By Douglas Feiden
The Zoning Board of Appeals is sending a sternly worded message to the construction and contracting community of Sag Harbor:
Don’t alter or add to previously approved building plans without proper permission — or be prepared to pay for violations.
The ZBA’s warning to builders, lawyers and owners was issued at its Tuesday meeting as it voted to legalize two already constructed roof dormers on the south side of the George Holley residence at 22 Rector Street.
Board members had grappled with the decision — which provides relief from the pyramid law to obtain a building permit — because they said the builder had gone ahead and erected dormers that weren’t in approved building plans and didn’t seek additional approvals, as required by code.
Despite the apparent breach, ZBA Chairman Tim McGuire said the board concluded that had the as-built dormers been included in the original application, it would have been approved at the time.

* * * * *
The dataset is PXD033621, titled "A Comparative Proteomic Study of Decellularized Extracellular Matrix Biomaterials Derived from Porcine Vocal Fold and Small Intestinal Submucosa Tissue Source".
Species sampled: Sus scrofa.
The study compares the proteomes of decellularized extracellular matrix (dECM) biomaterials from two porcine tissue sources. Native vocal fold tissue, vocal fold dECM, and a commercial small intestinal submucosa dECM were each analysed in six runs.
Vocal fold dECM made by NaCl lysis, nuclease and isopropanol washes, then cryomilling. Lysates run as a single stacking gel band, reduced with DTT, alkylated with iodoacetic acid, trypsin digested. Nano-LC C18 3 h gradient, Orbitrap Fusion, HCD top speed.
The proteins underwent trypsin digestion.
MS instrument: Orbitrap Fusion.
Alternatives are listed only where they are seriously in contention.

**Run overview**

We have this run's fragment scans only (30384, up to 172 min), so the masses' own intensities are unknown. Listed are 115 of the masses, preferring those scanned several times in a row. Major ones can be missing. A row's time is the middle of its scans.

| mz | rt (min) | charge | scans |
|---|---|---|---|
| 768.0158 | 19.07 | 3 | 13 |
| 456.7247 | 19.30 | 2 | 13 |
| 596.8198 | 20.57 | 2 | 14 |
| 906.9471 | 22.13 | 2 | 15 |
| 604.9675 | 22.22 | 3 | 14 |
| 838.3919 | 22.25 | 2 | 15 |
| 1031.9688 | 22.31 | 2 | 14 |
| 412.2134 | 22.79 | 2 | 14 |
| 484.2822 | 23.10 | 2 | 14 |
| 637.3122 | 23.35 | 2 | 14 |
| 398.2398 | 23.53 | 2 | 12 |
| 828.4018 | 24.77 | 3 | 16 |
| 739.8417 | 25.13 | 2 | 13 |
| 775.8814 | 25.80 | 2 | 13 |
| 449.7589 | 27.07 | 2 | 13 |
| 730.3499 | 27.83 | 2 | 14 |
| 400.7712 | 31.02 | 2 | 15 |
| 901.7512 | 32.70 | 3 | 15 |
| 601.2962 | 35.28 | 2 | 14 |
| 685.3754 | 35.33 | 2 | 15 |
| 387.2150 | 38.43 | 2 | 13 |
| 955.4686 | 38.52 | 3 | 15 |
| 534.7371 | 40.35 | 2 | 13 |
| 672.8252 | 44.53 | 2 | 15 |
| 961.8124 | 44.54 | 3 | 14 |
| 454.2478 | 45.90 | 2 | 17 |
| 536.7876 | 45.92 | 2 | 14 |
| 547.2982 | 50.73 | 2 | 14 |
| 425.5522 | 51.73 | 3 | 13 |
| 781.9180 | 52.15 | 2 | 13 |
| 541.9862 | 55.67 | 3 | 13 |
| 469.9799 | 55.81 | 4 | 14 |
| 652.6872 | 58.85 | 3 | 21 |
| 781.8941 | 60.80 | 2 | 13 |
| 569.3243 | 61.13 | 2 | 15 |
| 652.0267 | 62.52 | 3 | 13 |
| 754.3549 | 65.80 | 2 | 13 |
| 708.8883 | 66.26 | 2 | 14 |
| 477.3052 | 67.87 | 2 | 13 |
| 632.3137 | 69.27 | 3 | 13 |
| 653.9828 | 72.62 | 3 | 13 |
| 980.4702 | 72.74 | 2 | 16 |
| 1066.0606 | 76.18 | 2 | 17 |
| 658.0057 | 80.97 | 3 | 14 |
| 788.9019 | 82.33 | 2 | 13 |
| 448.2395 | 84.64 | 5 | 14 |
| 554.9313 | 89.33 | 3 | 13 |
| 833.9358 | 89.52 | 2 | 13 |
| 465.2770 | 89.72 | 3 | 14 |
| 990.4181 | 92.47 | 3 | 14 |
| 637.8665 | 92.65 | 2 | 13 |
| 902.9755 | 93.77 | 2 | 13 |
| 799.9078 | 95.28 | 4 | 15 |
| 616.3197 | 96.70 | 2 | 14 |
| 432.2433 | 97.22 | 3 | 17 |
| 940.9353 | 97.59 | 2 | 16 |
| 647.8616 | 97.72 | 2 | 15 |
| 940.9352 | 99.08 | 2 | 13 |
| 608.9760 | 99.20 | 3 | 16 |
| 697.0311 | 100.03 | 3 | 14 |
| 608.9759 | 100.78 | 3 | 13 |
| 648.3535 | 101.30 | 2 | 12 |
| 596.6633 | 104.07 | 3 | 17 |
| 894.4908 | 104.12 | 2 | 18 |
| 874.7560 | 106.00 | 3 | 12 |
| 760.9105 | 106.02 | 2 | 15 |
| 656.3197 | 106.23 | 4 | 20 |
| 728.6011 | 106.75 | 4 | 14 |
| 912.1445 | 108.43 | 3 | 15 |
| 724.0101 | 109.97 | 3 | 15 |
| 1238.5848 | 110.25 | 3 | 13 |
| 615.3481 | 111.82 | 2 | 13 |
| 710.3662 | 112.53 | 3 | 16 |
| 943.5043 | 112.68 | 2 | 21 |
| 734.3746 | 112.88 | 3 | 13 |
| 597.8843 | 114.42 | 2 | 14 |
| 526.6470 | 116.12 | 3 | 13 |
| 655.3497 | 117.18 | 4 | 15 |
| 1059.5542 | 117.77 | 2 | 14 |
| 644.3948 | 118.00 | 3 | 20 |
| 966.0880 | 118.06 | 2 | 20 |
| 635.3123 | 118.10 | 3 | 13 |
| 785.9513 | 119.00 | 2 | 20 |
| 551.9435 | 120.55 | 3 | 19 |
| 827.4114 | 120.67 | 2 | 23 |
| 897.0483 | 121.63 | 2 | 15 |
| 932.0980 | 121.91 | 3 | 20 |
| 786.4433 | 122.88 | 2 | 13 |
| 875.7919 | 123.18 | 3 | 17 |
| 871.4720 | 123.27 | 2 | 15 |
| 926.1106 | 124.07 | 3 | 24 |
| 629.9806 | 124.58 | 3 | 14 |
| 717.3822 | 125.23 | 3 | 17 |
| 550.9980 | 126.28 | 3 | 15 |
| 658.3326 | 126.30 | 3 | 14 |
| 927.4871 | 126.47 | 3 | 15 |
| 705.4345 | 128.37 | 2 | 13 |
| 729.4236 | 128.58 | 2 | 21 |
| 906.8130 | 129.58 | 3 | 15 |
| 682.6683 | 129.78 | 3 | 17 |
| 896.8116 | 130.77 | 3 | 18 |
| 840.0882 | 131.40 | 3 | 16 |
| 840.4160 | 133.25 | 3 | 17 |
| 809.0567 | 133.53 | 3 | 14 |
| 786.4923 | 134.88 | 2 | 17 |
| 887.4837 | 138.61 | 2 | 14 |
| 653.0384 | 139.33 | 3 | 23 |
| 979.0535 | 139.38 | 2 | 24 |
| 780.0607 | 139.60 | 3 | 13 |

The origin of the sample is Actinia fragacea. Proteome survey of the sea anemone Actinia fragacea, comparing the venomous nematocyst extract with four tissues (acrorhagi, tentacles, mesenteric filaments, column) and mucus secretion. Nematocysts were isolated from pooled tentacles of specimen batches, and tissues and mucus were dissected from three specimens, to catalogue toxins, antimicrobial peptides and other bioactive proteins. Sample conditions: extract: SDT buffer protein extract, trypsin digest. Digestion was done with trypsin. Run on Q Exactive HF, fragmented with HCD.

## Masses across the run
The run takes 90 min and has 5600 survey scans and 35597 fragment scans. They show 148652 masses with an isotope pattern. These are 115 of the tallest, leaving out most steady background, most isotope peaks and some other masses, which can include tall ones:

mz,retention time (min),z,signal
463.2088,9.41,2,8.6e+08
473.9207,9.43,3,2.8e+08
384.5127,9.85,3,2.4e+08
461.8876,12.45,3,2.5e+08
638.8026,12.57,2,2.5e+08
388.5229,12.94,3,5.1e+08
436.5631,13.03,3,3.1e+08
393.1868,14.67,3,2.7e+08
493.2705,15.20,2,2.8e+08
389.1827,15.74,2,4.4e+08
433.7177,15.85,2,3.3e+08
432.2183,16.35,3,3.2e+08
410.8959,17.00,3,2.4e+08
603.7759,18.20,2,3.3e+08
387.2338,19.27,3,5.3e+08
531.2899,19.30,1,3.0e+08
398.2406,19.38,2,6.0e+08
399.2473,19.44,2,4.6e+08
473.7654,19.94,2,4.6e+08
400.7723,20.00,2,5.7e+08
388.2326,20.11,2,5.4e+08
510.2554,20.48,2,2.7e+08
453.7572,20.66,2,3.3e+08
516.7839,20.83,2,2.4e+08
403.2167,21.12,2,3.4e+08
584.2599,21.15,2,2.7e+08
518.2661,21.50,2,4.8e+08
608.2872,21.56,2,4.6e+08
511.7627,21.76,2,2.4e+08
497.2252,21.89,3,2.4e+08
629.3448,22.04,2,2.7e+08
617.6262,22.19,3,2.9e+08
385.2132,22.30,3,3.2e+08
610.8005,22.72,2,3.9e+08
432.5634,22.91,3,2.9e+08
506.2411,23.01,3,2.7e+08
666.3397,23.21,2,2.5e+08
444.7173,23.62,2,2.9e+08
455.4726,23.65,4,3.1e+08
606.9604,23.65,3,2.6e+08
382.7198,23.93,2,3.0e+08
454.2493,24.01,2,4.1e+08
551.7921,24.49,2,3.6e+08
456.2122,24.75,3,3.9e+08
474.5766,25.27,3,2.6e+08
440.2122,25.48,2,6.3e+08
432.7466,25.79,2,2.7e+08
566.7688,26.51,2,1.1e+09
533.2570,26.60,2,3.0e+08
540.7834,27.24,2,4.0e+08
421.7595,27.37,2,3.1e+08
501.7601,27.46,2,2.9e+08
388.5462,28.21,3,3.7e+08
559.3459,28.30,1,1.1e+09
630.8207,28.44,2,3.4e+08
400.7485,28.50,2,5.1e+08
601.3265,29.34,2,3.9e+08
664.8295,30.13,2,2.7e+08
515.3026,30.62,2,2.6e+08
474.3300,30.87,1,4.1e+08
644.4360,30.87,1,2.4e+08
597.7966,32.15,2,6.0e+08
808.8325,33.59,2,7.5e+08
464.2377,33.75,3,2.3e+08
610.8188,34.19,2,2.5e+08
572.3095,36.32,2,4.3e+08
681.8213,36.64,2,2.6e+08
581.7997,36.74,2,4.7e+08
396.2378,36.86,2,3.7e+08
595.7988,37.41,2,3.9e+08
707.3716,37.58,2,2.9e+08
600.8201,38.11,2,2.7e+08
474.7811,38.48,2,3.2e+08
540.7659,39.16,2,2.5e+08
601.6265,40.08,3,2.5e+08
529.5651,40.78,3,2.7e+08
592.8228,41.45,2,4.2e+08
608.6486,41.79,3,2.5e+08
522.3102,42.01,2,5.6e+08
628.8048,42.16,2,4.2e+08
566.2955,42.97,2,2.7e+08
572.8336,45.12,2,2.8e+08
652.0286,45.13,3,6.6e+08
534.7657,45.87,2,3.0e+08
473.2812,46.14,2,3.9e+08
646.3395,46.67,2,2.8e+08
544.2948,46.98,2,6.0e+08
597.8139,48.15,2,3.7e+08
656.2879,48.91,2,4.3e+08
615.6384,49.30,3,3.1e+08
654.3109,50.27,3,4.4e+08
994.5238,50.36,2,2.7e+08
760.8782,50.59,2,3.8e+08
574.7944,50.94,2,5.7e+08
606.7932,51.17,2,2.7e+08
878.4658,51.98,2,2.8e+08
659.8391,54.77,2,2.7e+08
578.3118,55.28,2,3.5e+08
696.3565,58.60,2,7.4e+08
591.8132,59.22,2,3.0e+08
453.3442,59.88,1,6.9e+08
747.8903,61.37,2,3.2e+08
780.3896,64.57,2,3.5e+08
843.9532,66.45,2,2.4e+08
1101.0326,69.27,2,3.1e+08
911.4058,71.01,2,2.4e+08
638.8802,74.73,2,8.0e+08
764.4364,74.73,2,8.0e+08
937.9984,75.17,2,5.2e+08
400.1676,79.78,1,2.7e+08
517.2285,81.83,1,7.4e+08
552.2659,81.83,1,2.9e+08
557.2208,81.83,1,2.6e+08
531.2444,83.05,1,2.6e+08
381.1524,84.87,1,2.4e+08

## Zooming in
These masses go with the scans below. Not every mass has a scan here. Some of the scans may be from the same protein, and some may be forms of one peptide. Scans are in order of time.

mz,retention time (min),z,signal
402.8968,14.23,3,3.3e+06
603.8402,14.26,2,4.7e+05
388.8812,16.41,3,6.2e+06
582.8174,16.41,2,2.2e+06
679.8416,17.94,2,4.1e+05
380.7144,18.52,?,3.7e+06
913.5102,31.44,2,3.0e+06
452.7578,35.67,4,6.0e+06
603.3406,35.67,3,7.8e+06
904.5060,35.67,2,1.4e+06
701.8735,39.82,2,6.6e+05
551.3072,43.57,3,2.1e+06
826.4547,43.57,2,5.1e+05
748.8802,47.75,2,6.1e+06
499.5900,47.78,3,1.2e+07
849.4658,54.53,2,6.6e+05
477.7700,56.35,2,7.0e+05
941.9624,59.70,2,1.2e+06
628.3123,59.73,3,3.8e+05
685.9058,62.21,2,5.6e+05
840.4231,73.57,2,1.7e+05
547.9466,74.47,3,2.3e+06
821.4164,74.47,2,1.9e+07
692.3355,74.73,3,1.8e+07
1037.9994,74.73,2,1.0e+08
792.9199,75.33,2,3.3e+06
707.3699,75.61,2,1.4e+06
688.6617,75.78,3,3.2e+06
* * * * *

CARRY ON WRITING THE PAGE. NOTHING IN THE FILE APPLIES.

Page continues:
“So in good conscience and from a legal standpoint, however annoyed or put out we were with the way this took place, we had to approve it,” he said.
But the panel took the unusual step of inserting into its decision a clause, noting its concern about a “proliferation of additions and alterations” that fail to comply with previously approved plans and lack needed approvals or building permits.
“The consequences may end up being costly to the homeowner,” it states. It’s a message that will be communicated to architects, lawyers and contractors, Mr. McGuire said.
As for severe violations in the future, he added, “Even if a house is completed and people are living in it for a year, I, for one, am going to proceed with making them take it apart and put it back to what it was when the building plans were approved.”